Body in motion
What is Feldenkrais?
It’s learning and educating our body and nervous system to move more effectively through self awareness and nonhabitual movement. So we as teachers teach people how to use their bodies and, working with the brain and the nervous system, to improve specific functions. That would include everything from dancing or playing a musical instrument to improving your golf game to everyday activities like standing up, better balance, avoiding falling. It basically helps people improve movement in general, from athletic people to people with severe physical limitations.
Kaisar [Permanente] in the Bay Area offers Awareness Through Movement classes … for members for things like stroke, cardiac patients, breast cancer rehab, muscular dystrophy, MS, chronic pain, but also for any member who want to take classes because it has a wide level of beneficial effects. It really helps you come back to your body and reconnect. I often say reconnecting your brain and body because as adults, our movements become extremely repetitious in contrast to how we learned as children and at the infancy level, when we had two criteria: efficiency or effectiveness, like ‘Can I grab that thing?’ and no pain. Those were the two parameters that helped us go through the process of discovery. But as adults we don’t employ the process of discovery anymore in our physical bodies. … Our experience narrows, and we begin to lose capacity, not per se because we’re aging but because we stop using this process of discovery. We keep doing the same things over and over. It’s only when we’re in pain or hurt ourselves, or we can’t do what we used to do that we become interested in ‘What can I do now?’
Really its emphasis is on brain plasticity, understanding physics and martial arts and child development. This is all the arenas Dr. [Moshe] Feldenkrais was active in and studied and had in his life and blended. The form is really dictated by each person’s body and limitations. I never strain. I never do anything that hurts because that cuts off the communication with the nervous system. All of the exploration we do with these little, small, gentle movement sequences are very, very gentle and safe. But people still have to pay attention in following the movement. For example, if I say ‘lift your shoulder,’ the anticipation of the brain in figuring out what that means for you is a really important component for this. If I have 15 people in a class, it may look like they’re doing 15 different movements because they’re exploring themselves and finding their own experience with their attention. This is what makes neurons fire, this is what helps cognition, and it’s also what makes it feel good.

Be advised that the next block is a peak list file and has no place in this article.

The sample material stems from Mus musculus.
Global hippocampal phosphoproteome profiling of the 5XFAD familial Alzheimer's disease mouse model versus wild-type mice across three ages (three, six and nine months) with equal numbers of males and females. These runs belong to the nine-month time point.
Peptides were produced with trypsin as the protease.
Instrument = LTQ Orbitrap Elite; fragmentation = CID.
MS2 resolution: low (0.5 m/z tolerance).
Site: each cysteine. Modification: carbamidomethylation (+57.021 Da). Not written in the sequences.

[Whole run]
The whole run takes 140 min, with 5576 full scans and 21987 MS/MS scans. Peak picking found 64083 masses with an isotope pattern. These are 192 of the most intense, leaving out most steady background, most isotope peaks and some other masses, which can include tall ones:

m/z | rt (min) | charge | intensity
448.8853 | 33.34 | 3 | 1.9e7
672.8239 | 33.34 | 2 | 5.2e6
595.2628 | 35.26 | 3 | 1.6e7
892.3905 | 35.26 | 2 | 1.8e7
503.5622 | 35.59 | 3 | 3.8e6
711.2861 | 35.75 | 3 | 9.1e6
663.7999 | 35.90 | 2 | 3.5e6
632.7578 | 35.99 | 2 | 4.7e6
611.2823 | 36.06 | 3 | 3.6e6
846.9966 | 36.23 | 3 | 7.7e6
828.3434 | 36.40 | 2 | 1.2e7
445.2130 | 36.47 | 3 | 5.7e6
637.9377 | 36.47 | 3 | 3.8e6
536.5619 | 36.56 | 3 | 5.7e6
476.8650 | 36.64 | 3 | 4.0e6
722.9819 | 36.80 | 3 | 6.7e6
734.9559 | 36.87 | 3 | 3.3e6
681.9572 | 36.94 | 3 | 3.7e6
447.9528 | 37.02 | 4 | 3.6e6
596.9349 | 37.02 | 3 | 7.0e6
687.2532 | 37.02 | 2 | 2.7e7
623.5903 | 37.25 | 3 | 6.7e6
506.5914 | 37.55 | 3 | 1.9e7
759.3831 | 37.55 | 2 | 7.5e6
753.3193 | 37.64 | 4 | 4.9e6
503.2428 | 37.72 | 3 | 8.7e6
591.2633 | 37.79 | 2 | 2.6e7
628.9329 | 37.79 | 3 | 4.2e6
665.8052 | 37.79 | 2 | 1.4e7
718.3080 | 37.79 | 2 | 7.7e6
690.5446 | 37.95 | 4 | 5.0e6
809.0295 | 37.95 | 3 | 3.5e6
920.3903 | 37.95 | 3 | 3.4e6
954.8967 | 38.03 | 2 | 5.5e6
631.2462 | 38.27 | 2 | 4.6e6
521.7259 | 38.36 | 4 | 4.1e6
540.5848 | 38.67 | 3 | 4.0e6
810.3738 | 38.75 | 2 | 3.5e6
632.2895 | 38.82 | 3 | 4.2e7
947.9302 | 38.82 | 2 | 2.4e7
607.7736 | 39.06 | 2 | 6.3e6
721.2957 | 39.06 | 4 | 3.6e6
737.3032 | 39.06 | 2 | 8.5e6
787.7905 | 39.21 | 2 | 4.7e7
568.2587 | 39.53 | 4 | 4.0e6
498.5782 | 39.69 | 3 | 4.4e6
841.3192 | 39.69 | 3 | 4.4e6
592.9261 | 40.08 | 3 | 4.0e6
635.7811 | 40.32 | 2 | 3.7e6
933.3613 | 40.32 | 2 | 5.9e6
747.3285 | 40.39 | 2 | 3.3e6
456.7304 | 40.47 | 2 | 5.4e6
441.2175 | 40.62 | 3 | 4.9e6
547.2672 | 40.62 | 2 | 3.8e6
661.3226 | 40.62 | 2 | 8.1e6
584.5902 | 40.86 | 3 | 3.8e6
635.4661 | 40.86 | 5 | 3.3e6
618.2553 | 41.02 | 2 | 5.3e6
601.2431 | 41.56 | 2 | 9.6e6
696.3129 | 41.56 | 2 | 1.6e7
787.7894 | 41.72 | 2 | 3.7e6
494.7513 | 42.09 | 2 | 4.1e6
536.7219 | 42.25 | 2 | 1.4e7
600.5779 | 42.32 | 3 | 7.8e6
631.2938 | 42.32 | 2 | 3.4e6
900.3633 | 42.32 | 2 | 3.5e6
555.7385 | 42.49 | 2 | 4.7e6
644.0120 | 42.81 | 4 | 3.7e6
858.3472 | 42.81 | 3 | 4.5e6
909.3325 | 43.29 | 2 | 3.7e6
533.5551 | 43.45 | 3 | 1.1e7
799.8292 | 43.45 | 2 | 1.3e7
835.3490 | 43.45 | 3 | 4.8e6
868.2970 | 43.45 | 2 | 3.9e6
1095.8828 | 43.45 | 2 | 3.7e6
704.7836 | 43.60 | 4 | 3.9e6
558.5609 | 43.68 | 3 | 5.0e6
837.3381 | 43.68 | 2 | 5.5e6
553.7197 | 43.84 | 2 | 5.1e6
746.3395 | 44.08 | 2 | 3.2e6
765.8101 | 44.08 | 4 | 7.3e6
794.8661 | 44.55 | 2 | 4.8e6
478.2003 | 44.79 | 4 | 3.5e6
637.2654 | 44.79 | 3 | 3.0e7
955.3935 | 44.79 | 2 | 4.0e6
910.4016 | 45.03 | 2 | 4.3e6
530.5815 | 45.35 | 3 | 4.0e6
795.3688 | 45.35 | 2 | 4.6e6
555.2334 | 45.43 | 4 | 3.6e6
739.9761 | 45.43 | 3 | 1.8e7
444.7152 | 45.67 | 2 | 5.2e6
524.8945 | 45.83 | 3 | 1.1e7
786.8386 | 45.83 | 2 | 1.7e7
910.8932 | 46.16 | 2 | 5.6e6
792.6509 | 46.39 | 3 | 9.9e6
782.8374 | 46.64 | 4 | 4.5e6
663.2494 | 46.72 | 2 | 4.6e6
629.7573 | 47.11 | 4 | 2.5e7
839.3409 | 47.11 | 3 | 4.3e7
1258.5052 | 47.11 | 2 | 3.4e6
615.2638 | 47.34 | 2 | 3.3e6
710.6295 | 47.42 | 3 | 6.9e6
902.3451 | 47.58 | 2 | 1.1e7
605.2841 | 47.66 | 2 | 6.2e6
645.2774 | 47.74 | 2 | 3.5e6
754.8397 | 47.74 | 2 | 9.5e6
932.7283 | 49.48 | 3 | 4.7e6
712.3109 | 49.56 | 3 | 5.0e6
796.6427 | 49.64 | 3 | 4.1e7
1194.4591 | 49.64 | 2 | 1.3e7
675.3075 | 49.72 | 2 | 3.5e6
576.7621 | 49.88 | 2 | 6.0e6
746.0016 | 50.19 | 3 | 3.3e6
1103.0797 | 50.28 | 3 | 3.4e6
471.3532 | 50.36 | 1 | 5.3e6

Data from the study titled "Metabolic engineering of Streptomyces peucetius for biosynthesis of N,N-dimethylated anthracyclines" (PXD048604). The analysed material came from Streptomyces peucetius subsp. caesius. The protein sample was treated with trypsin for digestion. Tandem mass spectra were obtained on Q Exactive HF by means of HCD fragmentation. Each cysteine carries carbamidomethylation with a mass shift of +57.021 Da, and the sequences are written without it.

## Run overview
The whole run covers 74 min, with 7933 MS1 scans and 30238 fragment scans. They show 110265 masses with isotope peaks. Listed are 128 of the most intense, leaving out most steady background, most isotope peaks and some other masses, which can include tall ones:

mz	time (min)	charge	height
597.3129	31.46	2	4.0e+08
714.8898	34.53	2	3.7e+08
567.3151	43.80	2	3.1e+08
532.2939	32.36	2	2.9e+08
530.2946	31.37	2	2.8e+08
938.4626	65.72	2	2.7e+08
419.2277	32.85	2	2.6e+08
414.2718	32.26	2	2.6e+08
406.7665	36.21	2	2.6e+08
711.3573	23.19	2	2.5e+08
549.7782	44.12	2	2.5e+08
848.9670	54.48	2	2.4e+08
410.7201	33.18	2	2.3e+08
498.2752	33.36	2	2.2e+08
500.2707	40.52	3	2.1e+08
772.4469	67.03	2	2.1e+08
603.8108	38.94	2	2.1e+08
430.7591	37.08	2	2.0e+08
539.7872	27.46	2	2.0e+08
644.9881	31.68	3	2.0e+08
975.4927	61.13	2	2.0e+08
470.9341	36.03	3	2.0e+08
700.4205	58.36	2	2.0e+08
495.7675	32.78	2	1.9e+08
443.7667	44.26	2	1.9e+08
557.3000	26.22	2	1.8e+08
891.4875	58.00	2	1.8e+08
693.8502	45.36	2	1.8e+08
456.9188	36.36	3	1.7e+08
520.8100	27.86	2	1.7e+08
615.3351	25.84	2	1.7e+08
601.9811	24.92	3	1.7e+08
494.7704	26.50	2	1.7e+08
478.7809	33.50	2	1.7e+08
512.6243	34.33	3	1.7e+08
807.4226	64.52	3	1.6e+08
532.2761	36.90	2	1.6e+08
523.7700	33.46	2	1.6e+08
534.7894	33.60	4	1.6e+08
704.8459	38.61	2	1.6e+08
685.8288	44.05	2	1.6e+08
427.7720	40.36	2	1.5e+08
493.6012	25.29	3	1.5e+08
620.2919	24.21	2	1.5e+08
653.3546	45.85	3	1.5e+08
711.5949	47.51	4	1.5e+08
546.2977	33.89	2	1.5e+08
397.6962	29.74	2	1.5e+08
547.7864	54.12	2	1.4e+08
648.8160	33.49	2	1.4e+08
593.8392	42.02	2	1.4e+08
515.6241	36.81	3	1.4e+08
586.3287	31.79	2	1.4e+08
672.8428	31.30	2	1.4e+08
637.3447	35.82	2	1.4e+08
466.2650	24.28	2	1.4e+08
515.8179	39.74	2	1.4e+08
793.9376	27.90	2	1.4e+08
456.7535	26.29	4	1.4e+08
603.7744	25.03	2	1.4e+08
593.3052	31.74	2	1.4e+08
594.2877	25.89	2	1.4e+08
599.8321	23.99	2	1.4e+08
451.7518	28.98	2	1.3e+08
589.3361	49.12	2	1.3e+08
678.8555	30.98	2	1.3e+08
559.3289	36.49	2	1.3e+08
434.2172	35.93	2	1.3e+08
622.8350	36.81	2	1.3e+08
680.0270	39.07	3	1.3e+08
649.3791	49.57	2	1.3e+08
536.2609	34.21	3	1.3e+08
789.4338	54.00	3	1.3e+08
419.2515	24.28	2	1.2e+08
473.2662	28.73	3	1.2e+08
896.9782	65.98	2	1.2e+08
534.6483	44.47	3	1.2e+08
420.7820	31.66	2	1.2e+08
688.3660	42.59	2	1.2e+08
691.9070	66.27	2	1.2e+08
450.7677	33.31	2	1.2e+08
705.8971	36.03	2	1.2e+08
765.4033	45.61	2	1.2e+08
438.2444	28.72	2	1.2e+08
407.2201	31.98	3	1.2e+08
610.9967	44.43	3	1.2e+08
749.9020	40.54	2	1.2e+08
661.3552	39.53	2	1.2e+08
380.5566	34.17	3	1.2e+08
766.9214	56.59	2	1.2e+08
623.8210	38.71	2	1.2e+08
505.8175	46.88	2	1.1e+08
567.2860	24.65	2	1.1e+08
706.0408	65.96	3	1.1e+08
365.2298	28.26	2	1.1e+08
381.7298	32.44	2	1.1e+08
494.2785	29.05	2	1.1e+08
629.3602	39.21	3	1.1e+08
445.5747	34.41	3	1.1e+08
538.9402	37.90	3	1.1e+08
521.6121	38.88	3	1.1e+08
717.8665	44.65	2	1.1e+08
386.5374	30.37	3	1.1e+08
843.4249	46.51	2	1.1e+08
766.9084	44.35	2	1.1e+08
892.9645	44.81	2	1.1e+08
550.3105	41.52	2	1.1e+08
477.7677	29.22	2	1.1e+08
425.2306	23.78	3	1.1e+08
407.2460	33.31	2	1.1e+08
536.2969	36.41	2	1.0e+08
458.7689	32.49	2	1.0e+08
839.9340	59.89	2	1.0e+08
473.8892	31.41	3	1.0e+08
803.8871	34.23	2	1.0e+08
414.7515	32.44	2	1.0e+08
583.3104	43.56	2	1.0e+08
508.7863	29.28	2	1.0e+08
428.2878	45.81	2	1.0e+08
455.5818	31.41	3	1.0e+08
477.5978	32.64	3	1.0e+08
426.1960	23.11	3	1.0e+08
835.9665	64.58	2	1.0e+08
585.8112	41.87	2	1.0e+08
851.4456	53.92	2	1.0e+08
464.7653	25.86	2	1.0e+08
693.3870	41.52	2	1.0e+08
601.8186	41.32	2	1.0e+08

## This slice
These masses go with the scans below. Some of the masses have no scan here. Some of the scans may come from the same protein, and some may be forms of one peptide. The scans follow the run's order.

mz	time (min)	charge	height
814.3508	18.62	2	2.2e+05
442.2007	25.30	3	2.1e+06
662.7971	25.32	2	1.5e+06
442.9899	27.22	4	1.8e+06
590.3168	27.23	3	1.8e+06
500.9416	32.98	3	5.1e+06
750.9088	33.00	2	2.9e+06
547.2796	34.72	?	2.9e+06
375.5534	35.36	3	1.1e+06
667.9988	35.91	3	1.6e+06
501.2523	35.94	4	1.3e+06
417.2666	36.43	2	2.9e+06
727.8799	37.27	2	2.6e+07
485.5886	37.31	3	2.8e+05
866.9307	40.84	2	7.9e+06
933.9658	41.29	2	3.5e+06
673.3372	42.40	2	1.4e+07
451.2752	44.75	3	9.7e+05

How did you get into it?
Living in San Francisco in the 1980s, I’d had a lot of athletic injuries, and in my early 40s, they were beginning to cause me trouble. I was still running every day but was beginning to have some pain. At that time I was a Kaiser member, and I’d had a friend who’d graduated from Dr. Feldenkrais’ Amherst training, which was the last training he’d done before he died in 1984.
So I had this really painful right shoulder, which I still have. I went through all the traditional treatments and all the nontraditional treatments available in San Francisco. And my friend said, ‘Gee, let me introduce you into the Feldenkrais method.’ I did some one-on-one lessons with her and then the class sessions, which are called Awareness Through Movement. For me, it was extraordinary, and what I saw was the way I habitually carry tension in my back, chest and my shoulders. Little by little, I began to understand how to release that. That’s another point about Feldenkrais: Rather than breaking habits in the traditional way, it’s more a question of learning new ways.